The situation is as follows: I started at a new company several months ago in a support capacity. Part of my role will involve running queries in production to help diagnose application issues. I was given production db access (read only) on my first day. I was a bit worried about this but got over it. I then set about investigating an issue. One of the biggest tables is the ubiquitous orders table. I have to filter on 'CustomerField' (string data) and join on foreign keys. Now I looked at the schema and 'CustomerField' isnt even indexed. In fact there are barely any indexes throughout the whole database. What are the performance implications of running this query and others like it? It feels wrong, how worried should I be?
Typically it's a good idea to index on the fields in the predicates (
HAVING clauses) of the queries commonly executed on your server or the queries that require executing with the utmost performance. Most Tables should at a minimum have a clustered index, which then stores the data in the order of the fields defined in that index. This avoids the usage of Heaps, which can degrade in performance over time (especially as they're continually modified), and stores the data in a non-ordered manner.
There are a lot of small caveats to each statement in the previous paragraph - too many to get into the details on in one answer. And indexes have their own overhead for
INSERTs on a table, so too many of them on one table can hurt performance too. But it is generally good advice to be aware of and follow.
As SMor mentioned in the comments, sometimes it's good to follow an if it ain't broke don't fix it approach if no one's complaining, but that doesn't mean it isn't worth drilling in and understanding the performance implications of your potentially worst offenders, both in the context of the call stack of themselves and more globally on the server, as they consume resources.
One of the best ways to do that is to leverage some of the following tools out there that some of the wiser SQL-folk have made freely available:
First Responder Kit - Made by Brent Ozar and former team, there's a lot of powerful procedures in there that will help shed light on your worst offenders. Particularly
sp_BlitzCachewhich will tell you your worst offending query plans in your server's cache. It can be called with
@SortOrder = 'cpu'to get the results sorted by CPU consumption, or
@SortOrder = 'xpm'to get the results sorted by the queries executed most frequently per minute. Additionally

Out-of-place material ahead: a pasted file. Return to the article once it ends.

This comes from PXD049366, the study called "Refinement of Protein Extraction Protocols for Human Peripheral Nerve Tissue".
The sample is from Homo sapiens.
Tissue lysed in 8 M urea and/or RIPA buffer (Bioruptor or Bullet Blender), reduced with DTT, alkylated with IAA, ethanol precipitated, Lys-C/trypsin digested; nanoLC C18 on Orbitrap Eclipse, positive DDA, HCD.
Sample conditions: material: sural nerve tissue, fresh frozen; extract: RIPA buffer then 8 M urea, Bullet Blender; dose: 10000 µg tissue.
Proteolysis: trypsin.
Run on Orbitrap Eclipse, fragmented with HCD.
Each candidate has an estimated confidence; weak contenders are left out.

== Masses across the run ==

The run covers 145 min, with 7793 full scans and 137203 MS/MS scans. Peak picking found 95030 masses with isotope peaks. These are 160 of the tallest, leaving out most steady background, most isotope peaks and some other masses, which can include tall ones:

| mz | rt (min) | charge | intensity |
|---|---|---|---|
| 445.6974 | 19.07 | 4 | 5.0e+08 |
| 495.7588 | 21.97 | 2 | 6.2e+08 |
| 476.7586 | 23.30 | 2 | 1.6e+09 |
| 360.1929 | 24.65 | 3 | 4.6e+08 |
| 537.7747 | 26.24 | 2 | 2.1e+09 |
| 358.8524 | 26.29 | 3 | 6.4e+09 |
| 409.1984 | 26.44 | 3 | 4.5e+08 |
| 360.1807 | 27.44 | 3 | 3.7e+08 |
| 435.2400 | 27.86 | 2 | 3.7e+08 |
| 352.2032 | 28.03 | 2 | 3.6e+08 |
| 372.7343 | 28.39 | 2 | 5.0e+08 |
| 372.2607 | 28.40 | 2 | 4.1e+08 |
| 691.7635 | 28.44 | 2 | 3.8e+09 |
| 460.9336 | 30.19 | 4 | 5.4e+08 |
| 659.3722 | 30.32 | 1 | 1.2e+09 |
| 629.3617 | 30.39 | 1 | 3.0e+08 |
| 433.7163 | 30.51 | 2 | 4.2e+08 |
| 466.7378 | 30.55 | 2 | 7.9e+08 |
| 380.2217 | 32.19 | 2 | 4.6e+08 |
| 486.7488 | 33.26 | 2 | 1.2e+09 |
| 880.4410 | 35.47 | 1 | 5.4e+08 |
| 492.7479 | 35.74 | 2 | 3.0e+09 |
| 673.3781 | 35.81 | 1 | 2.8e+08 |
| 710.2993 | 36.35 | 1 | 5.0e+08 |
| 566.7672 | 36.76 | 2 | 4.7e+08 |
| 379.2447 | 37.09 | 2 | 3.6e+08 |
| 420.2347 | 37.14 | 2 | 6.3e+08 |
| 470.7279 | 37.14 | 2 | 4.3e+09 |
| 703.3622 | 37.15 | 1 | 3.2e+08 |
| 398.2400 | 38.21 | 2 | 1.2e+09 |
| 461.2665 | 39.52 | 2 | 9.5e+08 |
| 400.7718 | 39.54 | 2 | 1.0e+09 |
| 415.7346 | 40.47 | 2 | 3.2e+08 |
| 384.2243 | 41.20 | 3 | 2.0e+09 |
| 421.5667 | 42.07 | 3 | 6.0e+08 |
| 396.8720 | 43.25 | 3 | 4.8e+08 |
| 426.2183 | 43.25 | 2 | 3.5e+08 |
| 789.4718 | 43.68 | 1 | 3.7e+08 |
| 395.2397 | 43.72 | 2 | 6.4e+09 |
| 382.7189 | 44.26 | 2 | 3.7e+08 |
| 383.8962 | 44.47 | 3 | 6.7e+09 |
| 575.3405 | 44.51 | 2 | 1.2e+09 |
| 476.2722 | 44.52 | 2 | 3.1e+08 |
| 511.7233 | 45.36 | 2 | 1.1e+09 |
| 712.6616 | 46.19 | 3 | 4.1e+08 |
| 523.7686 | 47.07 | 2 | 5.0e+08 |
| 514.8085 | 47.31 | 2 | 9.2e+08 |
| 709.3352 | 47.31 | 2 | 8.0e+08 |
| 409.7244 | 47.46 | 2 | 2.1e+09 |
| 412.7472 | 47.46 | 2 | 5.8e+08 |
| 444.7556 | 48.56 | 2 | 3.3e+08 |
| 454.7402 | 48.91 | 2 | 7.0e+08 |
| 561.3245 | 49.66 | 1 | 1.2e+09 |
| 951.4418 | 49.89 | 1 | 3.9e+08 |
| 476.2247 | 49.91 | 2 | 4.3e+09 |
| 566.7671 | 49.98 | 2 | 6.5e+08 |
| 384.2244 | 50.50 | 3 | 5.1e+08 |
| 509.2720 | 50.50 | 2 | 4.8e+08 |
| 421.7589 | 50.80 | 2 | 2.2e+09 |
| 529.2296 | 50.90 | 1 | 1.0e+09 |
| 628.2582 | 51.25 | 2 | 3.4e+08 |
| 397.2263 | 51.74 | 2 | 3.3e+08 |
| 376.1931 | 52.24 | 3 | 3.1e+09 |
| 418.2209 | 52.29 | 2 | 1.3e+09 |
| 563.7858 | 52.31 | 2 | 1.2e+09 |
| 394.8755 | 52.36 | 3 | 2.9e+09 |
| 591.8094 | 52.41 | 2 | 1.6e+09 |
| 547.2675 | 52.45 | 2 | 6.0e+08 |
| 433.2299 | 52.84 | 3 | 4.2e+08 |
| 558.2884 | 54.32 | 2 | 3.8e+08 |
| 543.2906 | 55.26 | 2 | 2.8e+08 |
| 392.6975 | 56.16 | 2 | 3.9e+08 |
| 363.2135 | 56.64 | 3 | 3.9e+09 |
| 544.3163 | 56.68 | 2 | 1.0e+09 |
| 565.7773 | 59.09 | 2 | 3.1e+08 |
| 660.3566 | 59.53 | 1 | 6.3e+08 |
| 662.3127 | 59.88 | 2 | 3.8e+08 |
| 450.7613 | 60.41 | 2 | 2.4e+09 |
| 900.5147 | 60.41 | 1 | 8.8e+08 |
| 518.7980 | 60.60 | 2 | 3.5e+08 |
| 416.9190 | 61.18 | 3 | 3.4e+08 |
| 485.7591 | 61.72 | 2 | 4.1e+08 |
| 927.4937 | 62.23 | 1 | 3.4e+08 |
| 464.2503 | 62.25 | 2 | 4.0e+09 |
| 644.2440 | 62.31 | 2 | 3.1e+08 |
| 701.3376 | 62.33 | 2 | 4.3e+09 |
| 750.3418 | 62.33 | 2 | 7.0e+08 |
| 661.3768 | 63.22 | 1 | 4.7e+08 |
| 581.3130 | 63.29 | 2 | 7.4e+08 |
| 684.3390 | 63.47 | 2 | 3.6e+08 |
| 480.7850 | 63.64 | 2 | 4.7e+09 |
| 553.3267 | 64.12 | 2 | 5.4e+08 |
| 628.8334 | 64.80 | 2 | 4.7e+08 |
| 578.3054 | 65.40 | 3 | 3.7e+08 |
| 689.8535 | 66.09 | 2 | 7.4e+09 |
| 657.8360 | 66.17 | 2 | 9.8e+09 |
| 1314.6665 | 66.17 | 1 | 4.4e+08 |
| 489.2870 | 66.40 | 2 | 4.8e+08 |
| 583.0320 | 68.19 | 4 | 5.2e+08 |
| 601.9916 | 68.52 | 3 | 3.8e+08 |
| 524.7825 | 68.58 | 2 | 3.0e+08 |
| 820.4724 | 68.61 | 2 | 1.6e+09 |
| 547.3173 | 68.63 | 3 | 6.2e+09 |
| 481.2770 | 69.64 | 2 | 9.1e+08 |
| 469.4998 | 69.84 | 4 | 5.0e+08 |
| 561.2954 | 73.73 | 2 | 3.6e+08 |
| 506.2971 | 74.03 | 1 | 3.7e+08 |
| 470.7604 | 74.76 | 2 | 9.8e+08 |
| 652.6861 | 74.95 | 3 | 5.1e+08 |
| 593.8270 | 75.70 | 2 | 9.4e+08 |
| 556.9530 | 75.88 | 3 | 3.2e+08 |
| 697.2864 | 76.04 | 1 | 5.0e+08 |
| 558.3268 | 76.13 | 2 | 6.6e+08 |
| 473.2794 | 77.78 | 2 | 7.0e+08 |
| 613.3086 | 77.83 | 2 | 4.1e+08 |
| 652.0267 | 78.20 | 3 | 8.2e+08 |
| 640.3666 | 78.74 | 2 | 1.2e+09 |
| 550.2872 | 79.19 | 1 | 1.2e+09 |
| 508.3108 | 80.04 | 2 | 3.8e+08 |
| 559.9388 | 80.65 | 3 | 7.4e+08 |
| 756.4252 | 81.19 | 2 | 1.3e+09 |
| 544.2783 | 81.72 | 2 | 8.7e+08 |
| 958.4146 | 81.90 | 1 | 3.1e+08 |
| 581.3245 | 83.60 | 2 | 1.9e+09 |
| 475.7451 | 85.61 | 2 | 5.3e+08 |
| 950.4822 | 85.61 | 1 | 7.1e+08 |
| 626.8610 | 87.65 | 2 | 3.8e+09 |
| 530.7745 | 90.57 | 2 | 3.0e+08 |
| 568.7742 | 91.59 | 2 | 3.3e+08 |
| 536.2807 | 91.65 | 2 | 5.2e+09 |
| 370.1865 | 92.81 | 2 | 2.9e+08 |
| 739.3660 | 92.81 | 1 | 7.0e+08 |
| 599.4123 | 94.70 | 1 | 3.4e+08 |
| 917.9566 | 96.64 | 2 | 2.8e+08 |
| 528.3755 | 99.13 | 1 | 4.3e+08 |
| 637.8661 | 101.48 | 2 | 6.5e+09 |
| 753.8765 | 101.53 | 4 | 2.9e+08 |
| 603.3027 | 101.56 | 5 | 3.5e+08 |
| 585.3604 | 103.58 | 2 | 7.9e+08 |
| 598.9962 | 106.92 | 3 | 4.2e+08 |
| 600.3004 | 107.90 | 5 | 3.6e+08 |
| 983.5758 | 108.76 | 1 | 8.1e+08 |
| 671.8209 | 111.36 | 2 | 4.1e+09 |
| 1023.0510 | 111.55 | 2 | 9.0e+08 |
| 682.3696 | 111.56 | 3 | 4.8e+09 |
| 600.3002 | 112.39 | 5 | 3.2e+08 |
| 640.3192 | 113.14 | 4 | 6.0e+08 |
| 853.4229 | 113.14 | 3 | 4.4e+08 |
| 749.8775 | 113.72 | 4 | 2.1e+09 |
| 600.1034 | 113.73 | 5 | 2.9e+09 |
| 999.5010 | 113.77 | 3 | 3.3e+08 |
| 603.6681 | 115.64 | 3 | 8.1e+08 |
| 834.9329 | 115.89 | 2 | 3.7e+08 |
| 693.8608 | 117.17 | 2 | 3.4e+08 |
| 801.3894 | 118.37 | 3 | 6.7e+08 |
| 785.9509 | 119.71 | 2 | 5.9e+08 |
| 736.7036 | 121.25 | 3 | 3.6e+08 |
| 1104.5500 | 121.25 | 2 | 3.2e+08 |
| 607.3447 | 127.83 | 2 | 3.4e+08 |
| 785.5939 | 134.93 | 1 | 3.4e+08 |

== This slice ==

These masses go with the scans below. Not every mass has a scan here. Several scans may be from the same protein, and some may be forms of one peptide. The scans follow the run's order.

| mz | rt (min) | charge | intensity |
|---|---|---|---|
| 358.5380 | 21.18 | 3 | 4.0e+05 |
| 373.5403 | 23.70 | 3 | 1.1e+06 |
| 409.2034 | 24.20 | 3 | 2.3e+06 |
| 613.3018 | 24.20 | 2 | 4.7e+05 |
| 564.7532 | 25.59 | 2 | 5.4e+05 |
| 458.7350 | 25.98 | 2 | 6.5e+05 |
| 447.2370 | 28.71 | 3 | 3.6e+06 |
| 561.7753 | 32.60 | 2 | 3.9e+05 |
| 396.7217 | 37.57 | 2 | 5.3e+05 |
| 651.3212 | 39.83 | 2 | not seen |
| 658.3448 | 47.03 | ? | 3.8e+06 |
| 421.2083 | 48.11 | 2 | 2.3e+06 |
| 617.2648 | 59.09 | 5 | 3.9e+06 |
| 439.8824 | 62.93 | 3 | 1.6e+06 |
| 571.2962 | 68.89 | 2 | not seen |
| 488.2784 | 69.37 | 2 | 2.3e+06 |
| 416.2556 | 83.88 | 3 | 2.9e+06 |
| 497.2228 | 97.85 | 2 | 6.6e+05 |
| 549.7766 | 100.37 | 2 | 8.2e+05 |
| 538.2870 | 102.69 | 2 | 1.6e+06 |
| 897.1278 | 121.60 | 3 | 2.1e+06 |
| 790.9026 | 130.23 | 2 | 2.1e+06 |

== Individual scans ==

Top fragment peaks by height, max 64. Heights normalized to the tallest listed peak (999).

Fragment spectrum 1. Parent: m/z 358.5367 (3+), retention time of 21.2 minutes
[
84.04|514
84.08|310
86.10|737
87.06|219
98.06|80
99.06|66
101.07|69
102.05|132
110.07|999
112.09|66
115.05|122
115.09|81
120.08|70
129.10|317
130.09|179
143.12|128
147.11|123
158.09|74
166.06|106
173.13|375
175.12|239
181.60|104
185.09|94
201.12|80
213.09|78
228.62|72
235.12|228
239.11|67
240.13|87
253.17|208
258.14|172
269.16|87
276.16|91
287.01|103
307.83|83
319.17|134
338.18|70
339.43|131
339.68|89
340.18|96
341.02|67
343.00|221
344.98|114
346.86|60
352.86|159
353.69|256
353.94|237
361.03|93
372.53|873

sp_BlitzIndexwill provide you the worst offending indexing cases (either lacking indexes, too many indexes, or useless indexes that are written to a lot but not read from much). Those among the other procedures in the kit provide a multitude of useful information, but requires a lot of practice to get used to using.
sp_PressureDetectoris another great tool that gives a wholistic view of things that are causing resource contention on your server. It was written by Erik Darling, a former contributor to the First Responder Kit as well.
And finally, Adam Machanic's
sp_WhoIsActiveis another great tool to help see what's currently actively running on your server, what those queries are waiting on and / or being blocked by, and how long they've been running for (among other helpful pieces of information - such as the executing user and machine). This is a great tool to run in a pinch when performance issues are popping up. (The aforementioned Erik Darling is also a contributor in recent versions to this tool too).
All three of the previously mentioned tools are great to get practice with and become familiar on when to use them. But for particularly looking into specific index issues, I'd recommend starting with
sp_BlitzIndex and see if it has any recommendations relating to your
As J.D. has mentioned indexes (or lack of) can have a significant impact on query level performance and it certainly warrants further investigation. In a nutshell the more that SQL can efficiently use indexes the better your queries are and the less work SQL Server has to do, and that means less resource consumption.
That's an incredibly high-level view, it is after all a very deep subject - Microsoft recently updated their index architecture and design guide for SQL Server and Azure SQL which is well worth a read first:
Now of course you can't just go throwing indexes into a production database but if you have a suitable dev/test environment then you can assess the impact of adding indexes by looking at the execution plan of specific queries (before and after) looking at scan/seek operators, number of rows read etc - but remember that table indexes could be causing overhead on updates coming from other queries, it is a balancing act of sorts!